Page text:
Sometimes... sometimes you first might be bothered about something,
have technical problems and then you think “What the hell, just
go for it!”
Jack: Let’s have fun again.
For which band would you travel around the world to see a concert?
Jack: Hm? What?
For which band would you travel around the world to see a concert?
Sammy: There's so many of those bands. So many would be nice.
Nowadays bands are touring also in Finland, so we don't need to go so
far away to see them. But... yeah, all the bands are also coming to
Finland, so that's not a problem.
Sammy: Yeah, but tour with...
Jack: Ah, tour with?
Jack: Ah okay. I thought to see them.
No, no, to see them. No, you understood the question.
Jack: Ah, yeah!
Sammy: And I didn't?
And you didn't. Well... well original Aerosmith would be nice to see,
but they have been in Finland but I haven't seen them yet. I hope that
Steven Tyler stays in the band. That would be great. And of course the
original The Who would be great but it's not possible anymore.
What do you like to hear from your fans when they talk to you?
Jack: *laughing* A voice.
Sammy: Of course...it's nice to hear that they enjoyed the gig or something.
But you didn't do a gig, so they can't say that.
Sammy *looking shocked*: What did you say?
You didn't do a gig, so they can't say that.
O---kay. Then if they had seen a gig or something. Or maybe how much
they enjoy our music. If they do or so. Or that some songs are really
special to them. Something like that is always nice to hear.
Which habit of a band member would you like to have?
Jack: Excuse me?
Yeah... would you like to have. From one of your band members.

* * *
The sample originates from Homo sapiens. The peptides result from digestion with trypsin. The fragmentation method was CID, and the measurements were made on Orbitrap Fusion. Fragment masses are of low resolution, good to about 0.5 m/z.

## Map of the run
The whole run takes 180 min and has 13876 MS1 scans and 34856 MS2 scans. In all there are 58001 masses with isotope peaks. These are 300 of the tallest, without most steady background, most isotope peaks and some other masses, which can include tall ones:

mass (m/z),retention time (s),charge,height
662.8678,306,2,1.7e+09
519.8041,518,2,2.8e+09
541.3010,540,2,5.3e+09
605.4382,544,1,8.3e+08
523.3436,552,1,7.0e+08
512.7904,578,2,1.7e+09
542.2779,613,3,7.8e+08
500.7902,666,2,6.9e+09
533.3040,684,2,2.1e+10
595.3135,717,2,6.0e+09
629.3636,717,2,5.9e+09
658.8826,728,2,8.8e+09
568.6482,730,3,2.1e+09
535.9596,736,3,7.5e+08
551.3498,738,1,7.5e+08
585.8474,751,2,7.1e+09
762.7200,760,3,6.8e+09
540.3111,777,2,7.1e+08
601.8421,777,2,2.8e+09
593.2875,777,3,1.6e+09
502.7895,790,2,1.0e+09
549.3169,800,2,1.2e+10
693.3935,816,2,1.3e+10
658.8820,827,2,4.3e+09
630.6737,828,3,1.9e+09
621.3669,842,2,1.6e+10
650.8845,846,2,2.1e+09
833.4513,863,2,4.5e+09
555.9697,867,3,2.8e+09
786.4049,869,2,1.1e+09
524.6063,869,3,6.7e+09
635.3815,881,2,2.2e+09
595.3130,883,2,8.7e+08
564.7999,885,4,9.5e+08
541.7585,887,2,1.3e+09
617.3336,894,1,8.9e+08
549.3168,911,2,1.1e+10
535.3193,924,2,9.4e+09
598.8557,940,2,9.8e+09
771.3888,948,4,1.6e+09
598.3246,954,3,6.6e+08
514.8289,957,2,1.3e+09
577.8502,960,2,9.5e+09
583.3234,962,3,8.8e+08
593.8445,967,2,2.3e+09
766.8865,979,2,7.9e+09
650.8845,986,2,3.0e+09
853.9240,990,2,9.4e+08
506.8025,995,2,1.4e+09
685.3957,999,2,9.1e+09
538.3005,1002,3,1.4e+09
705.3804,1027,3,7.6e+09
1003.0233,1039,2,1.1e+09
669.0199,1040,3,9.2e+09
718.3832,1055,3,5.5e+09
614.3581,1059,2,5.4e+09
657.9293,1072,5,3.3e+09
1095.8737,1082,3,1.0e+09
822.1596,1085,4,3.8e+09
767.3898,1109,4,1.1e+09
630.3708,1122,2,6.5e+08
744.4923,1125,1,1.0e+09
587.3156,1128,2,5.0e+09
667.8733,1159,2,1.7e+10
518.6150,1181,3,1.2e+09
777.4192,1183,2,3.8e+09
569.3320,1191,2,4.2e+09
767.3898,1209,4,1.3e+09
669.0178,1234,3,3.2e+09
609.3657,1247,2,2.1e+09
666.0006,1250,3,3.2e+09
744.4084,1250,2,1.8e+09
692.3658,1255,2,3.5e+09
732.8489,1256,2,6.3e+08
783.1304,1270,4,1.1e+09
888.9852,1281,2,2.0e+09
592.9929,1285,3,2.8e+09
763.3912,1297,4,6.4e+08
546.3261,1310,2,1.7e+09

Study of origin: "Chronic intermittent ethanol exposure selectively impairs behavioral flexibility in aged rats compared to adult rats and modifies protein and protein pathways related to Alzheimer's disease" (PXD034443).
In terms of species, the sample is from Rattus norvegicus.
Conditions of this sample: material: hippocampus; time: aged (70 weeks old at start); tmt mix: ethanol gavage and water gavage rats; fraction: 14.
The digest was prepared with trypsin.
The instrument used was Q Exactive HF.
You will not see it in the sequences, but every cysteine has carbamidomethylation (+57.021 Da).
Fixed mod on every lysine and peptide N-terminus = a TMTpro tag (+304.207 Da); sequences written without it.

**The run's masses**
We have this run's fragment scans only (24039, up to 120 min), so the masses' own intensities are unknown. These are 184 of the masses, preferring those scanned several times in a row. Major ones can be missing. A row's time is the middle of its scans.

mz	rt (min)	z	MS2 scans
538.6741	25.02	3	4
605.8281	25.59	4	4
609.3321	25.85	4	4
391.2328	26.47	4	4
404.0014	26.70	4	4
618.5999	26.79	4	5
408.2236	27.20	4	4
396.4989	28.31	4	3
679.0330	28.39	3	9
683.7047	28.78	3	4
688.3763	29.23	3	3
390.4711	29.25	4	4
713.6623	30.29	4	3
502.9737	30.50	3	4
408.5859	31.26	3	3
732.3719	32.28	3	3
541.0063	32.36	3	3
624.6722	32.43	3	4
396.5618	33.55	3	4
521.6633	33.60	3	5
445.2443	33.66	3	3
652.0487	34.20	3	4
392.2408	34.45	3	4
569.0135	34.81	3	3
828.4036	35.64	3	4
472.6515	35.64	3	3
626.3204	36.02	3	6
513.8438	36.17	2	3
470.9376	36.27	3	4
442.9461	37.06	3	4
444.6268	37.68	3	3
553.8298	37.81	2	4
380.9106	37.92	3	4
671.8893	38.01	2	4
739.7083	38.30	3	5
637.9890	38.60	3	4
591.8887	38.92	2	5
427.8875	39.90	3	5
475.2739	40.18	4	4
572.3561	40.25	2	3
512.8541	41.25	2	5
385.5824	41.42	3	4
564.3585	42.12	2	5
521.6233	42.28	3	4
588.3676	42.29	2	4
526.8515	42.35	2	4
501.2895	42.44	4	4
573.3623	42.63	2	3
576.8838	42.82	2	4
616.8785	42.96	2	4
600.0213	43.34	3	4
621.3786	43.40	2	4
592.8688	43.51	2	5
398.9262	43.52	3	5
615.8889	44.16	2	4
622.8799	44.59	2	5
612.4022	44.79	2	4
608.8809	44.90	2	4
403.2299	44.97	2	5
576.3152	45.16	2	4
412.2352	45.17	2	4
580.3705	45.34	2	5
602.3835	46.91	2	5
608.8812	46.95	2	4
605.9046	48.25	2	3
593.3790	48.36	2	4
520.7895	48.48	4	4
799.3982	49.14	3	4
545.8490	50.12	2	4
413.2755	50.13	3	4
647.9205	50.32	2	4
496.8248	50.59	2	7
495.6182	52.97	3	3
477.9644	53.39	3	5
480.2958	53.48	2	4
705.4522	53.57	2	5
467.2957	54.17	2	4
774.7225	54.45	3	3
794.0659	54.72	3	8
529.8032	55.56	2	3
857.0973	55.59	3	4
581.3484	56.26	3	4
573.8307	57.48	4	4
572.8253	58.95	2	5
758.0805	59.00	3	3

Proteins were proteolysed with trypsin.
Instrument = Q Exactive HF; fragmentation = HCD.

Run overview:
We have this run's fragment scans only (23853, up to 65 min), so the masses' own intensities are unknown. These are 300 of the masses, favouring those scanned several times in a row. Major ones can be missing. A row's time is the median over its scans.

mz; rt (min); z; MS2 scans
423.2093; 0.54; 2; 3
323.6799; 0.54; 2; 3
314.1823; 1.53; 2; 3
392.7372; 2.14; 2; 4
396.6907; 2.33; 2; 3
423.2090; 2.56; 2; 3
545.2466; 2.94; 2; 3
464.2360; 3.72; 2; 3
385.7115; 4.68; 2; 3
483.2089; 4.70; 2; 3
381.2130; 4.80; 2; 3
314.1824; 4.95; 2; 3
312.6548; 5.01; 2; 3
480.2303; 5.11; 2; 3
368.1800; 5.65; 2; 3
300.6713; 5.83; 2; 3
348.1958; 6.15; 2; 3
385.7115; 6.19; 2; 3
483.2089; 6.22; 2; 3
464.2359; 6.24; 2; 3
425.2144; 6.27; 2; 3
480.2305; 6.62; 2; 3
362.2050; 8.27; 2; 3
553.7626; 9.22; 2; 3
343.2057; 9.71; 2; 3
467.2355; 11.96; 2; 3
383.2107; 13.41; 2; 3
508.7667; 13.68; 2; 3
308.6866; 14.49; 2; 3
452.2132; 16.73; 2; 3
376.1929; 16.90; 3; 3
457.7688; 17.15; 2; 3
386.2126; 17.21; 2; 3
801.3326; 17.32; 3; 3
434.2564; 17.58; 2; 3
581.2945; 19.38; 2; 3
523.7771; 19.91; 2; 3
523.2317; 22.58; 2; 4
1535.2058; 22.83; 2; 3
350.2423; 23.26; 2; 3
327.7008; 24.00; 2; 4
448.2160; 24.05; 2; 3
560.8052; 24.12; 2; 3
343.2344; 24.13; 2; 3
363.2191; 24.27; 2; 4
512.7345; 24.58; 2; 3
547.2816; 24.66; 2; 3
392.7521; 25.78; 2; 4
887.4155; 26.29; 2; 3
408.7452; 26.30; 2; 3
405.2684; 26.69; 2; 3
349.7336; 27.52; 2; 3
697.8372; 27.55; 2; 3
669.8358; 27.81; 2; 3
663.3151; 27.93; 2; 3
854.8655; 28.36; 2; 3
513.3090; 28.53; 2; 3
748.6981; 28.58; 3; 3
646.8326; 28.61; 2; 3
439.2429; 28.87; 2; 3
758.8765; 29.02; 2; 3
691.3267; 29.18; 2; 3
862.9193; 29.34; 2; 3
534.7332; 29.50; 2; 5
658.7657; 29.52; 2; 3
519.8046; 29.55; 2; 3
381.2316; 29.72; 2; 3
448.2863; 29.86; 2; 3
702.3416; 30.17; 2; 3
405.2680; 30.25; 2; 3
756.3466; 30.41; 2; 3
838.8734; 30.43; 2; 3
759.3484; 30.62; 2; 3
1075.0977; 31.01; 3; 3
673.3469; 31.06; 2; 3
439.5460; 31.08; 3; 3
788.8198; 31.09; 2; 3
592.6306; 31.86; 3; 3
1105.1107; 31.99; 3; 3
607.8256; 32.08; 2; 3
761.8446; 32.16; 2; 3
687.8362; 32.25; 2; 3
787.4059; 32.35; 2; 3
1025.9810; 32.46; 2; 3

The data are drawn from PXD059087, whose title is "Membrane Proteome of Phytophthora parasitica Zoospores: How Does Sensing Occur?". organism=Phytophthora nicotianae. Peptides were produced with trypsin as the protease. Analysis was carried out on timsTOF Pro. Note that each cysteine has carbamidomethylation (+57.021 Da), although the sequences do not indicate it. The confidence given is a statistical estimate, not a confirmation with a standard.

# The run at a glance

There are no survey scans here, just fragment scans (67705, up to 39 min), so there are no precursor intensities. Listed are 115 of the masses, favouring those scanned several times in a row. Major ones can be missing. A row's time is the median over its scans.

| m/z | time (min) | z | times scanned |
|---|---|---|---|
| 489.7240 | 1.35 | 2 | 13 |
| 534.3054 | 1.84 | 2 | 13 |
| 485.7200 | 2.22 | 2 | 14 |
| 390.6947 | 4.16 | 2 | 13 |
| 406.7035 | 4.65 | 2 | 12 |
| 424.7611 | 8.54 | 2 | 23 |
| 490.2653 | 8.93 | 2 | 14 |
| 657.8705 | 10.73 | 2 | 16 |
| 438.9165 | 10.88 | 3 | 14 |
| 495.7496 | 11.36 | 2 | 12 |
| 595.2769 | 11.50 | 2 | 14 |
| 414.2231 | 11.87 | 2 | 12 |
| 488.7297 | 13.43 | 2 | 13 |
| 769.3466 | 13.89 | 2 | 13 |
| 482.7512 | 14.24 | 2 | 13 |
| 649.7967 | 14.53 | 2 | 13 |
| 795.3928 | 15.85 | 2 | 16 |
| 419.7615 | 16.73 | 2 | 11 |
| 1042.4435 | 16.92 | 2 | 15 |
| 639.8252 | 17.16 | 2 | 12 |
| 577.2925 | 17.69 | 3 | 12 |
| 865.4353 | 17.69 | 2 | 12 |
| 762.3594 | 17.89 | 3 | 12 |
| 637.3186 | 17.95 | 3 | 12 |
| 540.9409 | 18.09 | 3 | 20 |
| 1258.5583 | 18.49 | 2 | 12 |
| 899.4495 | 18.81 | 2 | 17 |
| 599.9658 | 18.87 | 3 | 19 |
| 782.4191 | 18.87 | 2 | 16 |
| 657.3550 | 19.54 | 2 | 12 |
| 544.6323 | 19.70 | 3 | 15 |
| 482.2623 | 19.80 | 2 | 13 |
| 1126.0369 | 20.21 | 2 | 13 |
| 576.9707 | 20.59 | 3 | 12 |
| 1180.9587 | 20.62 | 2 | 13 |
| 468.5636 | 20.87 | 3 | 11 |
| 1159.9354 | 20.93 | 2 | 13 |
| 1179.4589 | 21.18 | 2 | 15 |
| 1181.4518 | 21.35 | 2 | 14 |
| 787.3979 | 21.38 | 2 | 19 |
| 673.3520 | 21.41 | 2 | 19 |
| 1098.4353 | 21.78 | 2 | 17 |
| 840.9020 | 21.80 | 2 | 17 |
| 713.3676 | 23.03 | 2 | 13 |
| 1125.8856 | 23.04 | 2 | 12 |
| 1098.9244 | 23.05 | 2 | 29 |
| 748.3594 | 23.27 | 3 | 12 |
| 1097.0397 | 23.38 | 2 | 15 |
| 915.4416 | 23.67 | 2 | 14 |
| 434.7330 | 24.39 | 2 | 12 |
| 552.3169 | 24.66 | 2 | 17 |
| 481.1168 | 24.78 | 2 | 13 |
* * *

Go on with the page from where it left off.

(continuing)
Maybe I would take Spits ah... kind of always relaxed kind of thing. I
think I've never seen him nervous. Like... he's always so relaxed.
Jack: Yeah, me also. And a little bit relaxation from Eliaz, too.
Okay, then we have a question about German dialects. Do you know German dialects?
Do you want to learn some words?
(Then they were
trying out some sentences in different German dialects and we had fun
listening to them. When you meet them next time, ask them what "a
handsome man" in Bavarian Dialect or "Nice to see you" in Berlin
Dialect is ;))
Can you speak Helsinki slang?
Sammy: Not well.
Can you speak Helsinki slang?
Jack: It's different. It's totally different.
Sammy: It's hard.
Jack: (We suppose, that he said something in Helsinki slang, but the only thing we understood was “Mitä Vittua”.)
There's a lot of slang words that comes like naturally but… ahm
… for me like... Well everybody from our group is from Middle
Finland so we... our speaking in Finnish is getting mixed with Helsinki
slang and Keski-Suomi slang, you know.
I think in Helsinki there's also kind of two slangs. It's nowadays this
kind of slang that everybody, so young people uses and stuff. And then
there is this old slang which is really hard to know if you're not
originally from Finland. It's like these old sailors and stuff who
speaks that kind of old slang. And that is really cool, but you know it
is impossible to imitate.
We read somewhere that you do singing lessons now.
Sammy: Yeah, I did one.
Why did you decide to do it?
I've just been curious. I was curious because I was reading about this
Complete Vocal Technique ... this kind of... it's quite new kind of
way. Because when I started to sing when I was something like 15 there
was no kind of technique for rock singers. There was only this
classical and I saw immediately that it doesn't fit for me. The way I
sing... it doesn't go with the rules. I was... when I started I found
one book in library which was about... like rock singing. And I tried
to get as much as I could from that. But this is quite new, this
Complete Vocal Technique and I was so interested that I wanted to go
there and see how it fits for my... what I used to do.
And does it?
Yeah. Yeah it did. And does still. But actually the... this vocal
coach… this teacher said that... I said that I want to learn
more, but he said that… it's more like “When you don't
have any problems, do what you do. If you have some problems then we
can find it out”. So I was like: “No, not really, but maybe
when we're on tour it's... maybe after six gigs or something...
Normally I think that in a voice it goes something like... Normally it
works, then it's a couple of days maybe harder but then it gets used to